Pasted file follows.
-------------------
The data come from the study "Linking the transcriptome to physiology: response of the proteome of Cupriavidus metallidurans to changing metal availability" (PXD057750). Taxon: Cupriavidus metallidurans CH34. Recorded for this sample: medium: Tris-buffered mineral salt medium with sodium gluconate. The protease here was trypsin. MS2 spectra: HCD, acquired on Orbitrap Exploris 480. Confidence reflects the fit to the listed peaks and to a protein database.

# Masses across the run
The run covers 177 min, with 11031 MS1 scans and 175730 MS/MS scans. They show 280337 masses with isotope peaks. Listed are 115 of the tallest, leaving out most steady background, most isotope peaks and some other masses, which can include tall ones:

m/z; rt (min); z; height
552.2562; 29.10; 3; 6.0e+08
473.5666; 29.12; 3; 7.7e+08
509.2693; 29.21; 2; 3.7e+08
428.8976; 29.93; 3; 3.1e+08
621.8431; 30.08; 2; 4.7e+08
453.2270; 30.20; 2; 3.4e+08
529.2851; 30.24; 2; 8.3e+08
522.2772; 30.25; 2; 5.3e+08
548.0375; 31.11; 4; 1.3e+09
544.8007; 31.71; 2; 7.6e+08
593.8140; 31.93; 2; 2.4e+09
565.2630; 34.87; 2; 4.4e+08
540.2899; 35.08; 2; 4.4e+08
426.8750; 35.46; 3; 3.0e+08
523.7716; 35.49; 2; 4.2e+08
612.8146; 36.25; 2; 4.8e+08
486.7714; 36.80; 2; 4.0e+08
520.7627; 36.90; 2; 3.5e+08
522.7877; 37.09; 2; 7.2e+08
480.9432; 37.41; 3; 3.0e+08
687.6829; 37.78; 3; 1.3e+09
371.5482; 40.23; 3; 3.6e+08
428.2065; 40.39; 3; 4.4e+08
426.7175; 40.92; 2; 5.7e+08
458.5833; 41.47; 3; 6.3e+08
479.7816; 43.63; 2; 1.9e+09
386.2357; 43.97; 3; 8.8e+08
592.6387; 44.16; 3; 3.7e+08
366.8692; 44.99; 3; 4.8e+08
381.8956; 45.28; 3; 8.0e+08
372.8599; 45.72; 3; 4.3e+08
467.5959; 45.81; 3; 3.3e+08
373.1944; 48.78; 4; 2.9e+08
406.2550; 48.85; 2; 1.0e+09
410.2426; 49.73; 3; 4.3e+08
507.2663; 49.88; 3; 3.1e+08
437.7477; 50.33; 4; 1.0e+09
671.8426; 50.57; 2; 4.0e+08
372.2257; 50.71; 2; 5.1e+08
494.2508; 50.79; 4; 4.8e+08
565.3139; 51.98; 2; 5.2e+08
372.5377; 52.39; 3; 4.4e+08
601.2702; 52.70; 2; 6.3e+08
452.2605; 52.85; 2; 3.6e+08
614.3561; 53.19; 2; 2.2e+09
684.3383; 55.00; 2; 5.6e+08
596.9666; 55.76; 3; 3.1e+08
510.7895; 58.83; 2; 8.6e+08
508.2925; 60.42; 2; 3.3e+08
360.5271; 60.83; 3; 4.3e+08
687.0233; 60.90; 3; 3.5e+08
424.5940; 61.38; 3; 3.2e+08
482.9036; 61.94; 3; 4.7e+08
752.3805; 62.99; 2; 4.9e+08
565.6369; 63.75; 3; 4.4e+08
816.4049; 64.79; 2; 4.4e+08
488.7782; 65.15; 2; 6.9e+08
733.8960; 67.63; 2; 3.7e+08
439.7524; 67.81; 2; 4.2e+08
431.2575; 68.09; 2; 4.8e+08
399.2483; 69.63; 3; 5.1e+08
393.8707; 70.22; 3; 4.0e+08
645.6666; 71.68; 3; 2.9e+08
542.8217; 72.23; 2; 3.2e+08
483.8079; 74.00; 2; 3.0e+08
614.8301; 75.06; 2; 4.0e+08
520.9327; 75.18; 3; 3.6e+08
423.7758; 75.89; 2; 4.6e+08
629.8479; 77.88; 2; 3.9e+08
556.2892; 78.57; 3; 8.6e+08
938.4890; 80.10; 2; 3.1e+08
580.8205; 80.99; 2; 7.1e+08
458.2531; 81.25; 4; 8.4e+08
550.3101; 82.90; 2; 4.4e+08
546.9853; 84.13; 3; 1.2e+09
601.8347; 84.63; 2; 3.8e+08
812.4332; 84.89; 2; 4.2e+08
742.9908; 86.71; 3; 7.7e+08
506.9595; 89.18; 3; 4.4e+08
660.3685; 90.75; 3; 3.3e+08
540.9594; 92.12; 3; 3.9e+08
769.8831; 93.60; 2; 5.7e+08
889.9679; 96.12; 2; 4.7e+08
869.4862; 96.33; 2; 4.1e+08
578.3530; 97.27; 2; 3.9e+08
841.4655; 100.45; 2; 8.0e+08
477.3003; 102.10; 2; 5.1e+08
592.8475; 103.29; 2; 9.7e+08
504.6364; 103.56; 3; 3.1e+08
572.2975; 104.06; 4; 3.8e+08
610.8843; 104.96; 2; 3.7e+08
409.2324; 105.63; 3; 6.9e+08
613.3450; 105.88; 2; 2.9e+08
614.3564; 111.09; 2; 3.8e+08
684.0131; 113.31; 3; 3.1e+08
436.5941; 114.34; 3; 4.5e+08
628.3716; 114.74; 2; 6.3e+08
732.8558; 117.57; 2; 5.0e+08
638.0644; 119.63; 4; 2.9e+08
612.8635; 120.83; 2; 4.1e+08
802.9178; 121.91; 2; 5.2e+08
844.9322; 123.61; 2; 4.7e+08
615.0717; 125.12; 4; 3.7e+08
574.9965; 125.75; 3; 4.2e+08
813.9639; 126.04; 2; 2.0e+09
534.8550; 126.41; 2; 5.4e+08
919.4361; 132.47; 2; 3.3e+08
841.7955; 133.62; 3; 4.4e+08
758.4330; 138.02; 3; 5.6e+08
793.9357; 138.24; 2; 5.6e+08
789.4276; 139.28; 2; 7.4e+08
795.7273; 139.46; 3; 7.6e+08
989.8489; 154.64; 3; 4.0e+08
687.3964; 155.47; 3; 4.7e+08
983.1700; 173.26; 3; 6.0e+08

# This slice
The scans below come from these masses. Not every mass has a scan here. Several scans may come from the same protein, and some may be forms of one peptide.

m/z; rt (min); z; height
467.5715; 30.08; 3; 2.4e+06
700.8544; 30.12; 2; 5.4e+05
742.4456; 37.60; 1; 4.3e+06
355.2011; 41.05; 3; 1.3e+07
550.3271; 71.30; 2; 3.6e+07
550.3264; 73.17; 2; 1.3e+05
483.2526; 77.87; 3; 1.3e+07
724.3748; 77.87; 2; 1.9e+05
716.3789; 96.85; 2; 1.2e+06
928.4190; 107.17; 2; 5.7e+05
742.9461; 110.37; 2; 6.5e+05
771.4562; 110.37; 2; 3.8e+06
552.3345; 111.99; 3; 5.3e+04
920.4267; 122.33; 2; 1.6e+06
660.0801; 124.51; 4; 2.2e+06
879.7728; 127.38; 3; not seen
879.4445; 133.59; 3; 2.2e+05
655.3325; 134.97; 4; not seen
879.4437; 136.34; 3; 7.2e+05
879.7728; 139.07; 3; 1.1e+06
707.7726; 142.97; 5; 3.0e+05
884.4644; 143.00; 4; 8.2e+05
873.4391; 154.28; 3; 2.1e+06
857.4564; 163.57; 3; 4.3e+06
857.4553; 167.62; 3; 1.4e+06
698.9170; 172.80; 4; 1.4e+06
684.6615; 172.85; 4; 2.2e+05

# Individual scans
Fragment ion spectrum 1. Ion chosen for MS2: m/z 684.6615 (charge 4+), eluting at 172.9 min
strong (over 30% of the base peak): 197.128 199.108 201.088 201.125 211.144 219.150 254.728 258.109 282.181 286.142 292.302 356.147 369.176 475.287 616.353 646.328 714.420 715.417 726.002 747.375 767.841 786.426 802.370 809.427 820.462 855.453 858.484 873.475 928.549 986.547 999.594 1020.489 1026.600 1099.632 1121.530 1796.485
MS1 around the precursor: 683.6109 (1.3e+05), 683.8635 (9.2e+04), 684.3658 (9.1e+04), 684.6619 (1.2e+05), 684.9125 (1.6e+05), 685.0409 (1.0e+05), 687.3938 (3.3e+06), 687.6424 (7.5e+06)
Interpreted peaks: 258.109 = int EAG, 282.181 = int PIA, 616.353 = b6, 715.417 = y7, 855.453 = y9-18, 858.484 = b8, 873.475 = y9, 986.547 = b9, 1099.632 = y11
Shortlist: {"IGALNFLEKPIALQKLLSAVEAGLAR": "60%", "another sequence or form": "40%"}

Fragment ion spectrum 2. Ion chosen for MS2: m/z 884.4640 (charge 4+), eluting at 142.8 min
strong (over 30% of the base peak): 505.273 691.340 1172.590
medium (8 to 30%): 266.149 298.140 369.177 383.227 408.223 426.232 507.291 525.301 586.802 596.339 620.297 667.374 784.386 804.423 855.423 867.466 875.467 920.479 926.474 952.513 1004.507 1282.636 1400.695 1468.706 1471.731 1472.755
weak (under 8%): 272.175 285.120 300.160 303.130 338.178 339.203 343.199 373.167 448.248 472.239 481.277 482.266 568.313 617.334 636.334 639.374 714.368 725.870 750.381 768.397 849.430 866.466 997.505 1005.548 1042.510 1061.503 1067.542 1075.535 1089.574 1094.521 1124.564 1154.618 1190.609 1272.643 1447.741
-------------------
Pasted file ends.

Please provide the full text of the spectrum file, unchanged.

The data come from the study "Linking the transcriptome to physiology: response of the proteome of Cupriavidus metallidurans to changing metal availability" (PXD057750). Taxon: Cupriavidus metallidurans CH34. Recorded for this sample: medium: Tris-buffered mineral salt medium with sodium gluconate. The protease here was trypsin. MS2 spectra: HCD, acquired on Orbitrap Exploris 480. Confidence reflects the fit to the listed peaks and to a protein database.

# Masses across the run
The run covers 177 min, with 11031 MS1 scans and 175730 MS/MS scans. They show 280337 masses with isotope peaks. Listed are 115 of the tallest, leaving out most steady background, most isotope peaks and some other masses, which can include tall ones:

m/z; rt (min); z; height
552.2562; 29.10; 3; 6.0e+08
473.5666; 29.12; 3; 7.7e+08
509.2693; 29.21; 2; 3.7e+08
428.8976; 29.93; 3; 3.1e+08
621.8431; 30.08; 2; 4.7e+08
453.2270; 30.20; 2; 3.4e+08
529.2851; 30.24; 2; 8.3e+08
522.2772; 30.25; 2; 5.3e+08
548.0375; 31.11; 4; 1.3e+09
544.8007; 31.71; 2; 7.6e+08
593.8140; 31.93; 2; 2.4e+09
565.2630; 34.87; 2; 4.4e+08
540.2899; 35.08; 2; 4.4e+08
426.8750; 35.46; 3; 3.0e+08
523.7716; 35.49; 2; 4.2e+08
612.8146; 36.25; 2; 4.8e+08
486.7714; 36.80; 2; 4.0e+08
520.7627; 36.90; 2; 3.5e+08
522.7877; 37.09; 2; 7.2e+08
480.9432; 37.41; 3; 3.0e+08
687.6829; 37.78; 3; 1.3e+09
371.5482; 40.23; 3; 3.6e+08
428.2065; 40.39; 3; 4.4e+08
426.7175; 40.92; 2; 5.7e+08
458.5833; 41.47; 3; 6.3e+08
479.7816; 43.63; 2; 1.9e+09
386.2357; 43.97; 3; 8.8e+08
592.6387; 44.16; 3; 3.7e+08
366.8692; 44.99; 3; 4.8e+08
381.8956; 45.28; 3; 8.0e+08
372.8599; 45.72; 3; 4.3e+08
467.5959; 45.81; 3; 3.3e+08
373.1944; 48.78; 4; 2.9e+08
406.2550; 48.85; 2; 1.0e+09
410.2426; 49.73; 3; 4.3e+08
507.2663; 49.88; 3; 3.1e+08
437.7477; 50.33; 4; 1.0e+09
671.8426; 50.57; 2; 4.0e+08
372.2257; 50.71; 2; 5.1e+08
494.2508; 50.79; 4; 4.8e+08
565.3139; 51.98; 2; 5.2e+08
372.5377; 52.39; 3; 4.4e+08
601.2702; 52.70; 2; 6.3e+08
452.2605; 52.85; 2; 3.6e+08
614.3561; 53.19; 2; 2.2e+09
684.3383; 55.00; 2; 5.6e+08
596.9666; 55.76; 3; 3.1e+08
510.7895; 58.83; 2; 8.6e+08
508.2925; 60.42; 2; 3.3e+08
360.5271; 60.83; 3; 4.3e+08
687.0233; 60.90; 3; 3.5e+08
424.5940; 61.38; 3; 3.2e+08
482.9036; 61.94; 3; 4.7e+08
752.3805; 62.99; 2; 4.9e+08
565.6369; 63.75; 3; 4.4e+08
816.4049; 64.79; 2; 4.4e+08
488.7782; 65.15; 2; 6.9e+08
733.8960; 67.63; 2; 3.7e+08
439.7524; 67.81; 2; 4.2e+08
431.2575; 68.09; 2; 4.8e+08
399.2483; 69.63; 3; 5.1e+08
393.8707; 70.22; 3; 4.0e+08
645.6666; 71.68; 3; 2.9e+08
542.8217; 72.23; 2; 3.2e+08
483.8079; 74.00; 2; 3.0e+08
614.8301; 75.06; 2; 4.0e+08
520.9327; 75.18; 3; 3.6e+08
423.7758; 75.89; 2; 4.6e+08
629.8479; 77.88; 2; 3.9e+08
556.2892; 78.57; 3; 8.6e+08
938.4890; 80.10; 2; 3.1e+08
580.8205; 80.99; 2; 7.1e+08
458.2531; 81.25; 4; 8.4e+08
550.3101; 82.90; 2; 4.4e+08
546.9853; 84.13; 3; 1.2e+09
601.8347; 84.63; 2; 3.8e+08
812.4332; 84.89; 2; 4.2e+08
742.9908; 86.71; 3; 7.7e+08
506.9595; 89.18; 3; 4.4e+08
660.3685; 90.75; 3; 3.3e+08
540.9594; 92.12; 3; 3.9e+08
769.8831; 93.60; 2; 5.7e+08
889.9679; 96.12; 2; 4.7e+08
869.4862; 96.33; 2; 4.1e+08
578.3530; 97.27; 2; 3.9e+08
841.4655; 100.45; 2; 8.0e+08
477.3003; 102.10; 2; 5.1e+08
592.8475; 103.29; 2; 9.7e+08
504.6364; 103.56; 3; 3.1e+08
572.2975; 104.06; 4; 3.8e+08
610.8843; 104.96; 2; 3.7e+08
409.2324; 105.63; 3; 6.9e+08
613.3450; 105.88; 2; 2.9e+08
614.3564; 111.09; 2; 3.8e+08
684.0131; 113.31; 3; 3.1e+08
436.5941; 114.34; 3; 4.5e+08
628.3716; 114.74; 2; 6.3e+08
732.8558; 117.57; 2; 5.0e+08
638.0644; 119.63; 4; 2.9e+08
612.8635; 120.83; 2; 4.1e+08
802.9178; 121.91; 2; 5.2e+08
844.9322; 123.61; 2; 4.7e+08
615.0717; 125.12; 4; 3.7e+08
574.9965; 125.75; 3; 4.2e+08
813.9639; 126.04; 2; 2.0e+09
534.8550; 126.41; 2; 5.4e+08
919.4361; 132.47; 2; 3.3e+08
841.7955; 133.62; 3; 4.4e+08
758.4330; 138.02; 3; 5.6e+08
793.9357; 138.24; 2; 5.6e+08
789.4276; 139.28; 2; 7.4e+08
795.7273; 139.46; 3; 7.6e+08
989.8489; 154.64; 3; 4.0e+08
687.3964; 155.47; 3; 4.7e+08
983.1700; 173.26; 3; 6.0e+08

# This slice
The scans below come from these masses. Not every mass has a scan here. Several scans may come from the same protein, and some may be forms of one peptide.

m/z; rt (min); z; height
467.5715; 30.08; 3; 2.4e+06
700.8544; 30.12; 2; 5.4e+05
742.4456; 37.60; 1; 4.3e+06
355.2011; 41.05; 3; 1.3e+07
550.3271; 71.30; 2; 3.6e+07
550.3264; 73.17; 2; 1.3e+05
483.2526; 77.87; 3; 1.3e+07
724.3748; 77.87; 2; 1.9e+05
716.3789; 96.85; 2; 1.2e+06
928.4190; 107.17; 2; 5.7e+05
742.9461; 110.37; 2; 6.5e+05
771.4562; 110.37; 2; 3.8e+06
552.3345; 111.99; 3; 5.3e+04
920.4267; 122.33; 2; 1.6e+06
660.0801; 124.51; 4; 2.2e+06
879.7728; 127.38; 3; not seen
879.4445; 133.59; 3; 2.2e+05
655.3325; 134.97; 4; not seen
879.4437; 136.34; 3; 7.2e+05
879.7728; 139.07; 3; 1.1e+06
707.7726; 142.97; 5; 3.0e+05
884.4644; 143.00; 4; 8.2e+05
873.4391; 154.28; 3; 2.1e+06
857.4564; 163.57; 3; 4.3e+06
857.4553; 167.62; 3; 1.4e+06
698.9170; 172.80; 4; 1.4e+06
684.6615; 172.85; 4; 2.2e+05

# Individual scans
Fragment ion spectrum 1. Ion chosen for MS2: m/z 684.6615 (charge 4+), eluting at 172.9 min
strong (over 30% of the base peak): 197.128 199.108 201.088 201.125 211.144 219.150 254.728 258.109 282.181 286.142 292.302 356.147 369.176 475.287 616.353 646.328 714.420 715.417 726.002 747.375 767.841 786.426 802.370 809.427 820.462 855.453 858.484 873.475 928.549 986.547 999.594 1020.489 1026.600 1099.632 1121.530 1796.485
MS1 around the precursor: 683.6109 (1.3e+05), 683.8635 (9.2e+04), 684.3658 (9.1e+04), 684.6619 (1.2e+05), 684.9125 (1.6e+05), 685.0409 (1.0e+05), 687.3938 (3.3e+06), 687.6424 (7.5e+06)
Interpreted peaks: 258.109 = int EAG, 282.181 = int PIA, 616.353 = b6, 715.417 = y7, 855.453 = y9-18, 858.484 = b8, 873.475 = y9, 986.547 = b9, 1099.632 = y11
Shortlist: {"IGALNFLEKPIALQKLLSAVEAGLAR": "60%", "another sequence or form": "40%"}

Fragment ion spectrum 2. Ion chosen for MS2: m/z 884.4640 (charge 4+), eluting at 142.8 min
strong (over 30% of the base peak): 505.273 691.340 1172.590
medium (8 to 30%): 266.149 298.140 369.177 383.227 408.223 426.232 507.291 525.301 586.802 596.339 620.297 667.374 784.386 804.423 855.423 867.466 875.467 920.479 926.474 952.513 1004.507 1282.636 1400.695 1468.706 1471.731 1472.755
weak (under 8%): 272.175 285.120 300.160 303.130 338.178 339.203 343.199 373.167 448.248 472.239 481.277 482.266 568.313 617.334 636.334 639.374 714.368 725.870 750.381 768.397 849.430 866.466 997.505 1005.548 1042.510 1061.503 1067.542 1075.535 1089.574 1094.521 1124.564 1154.618 1190.609 1272.643 1447.741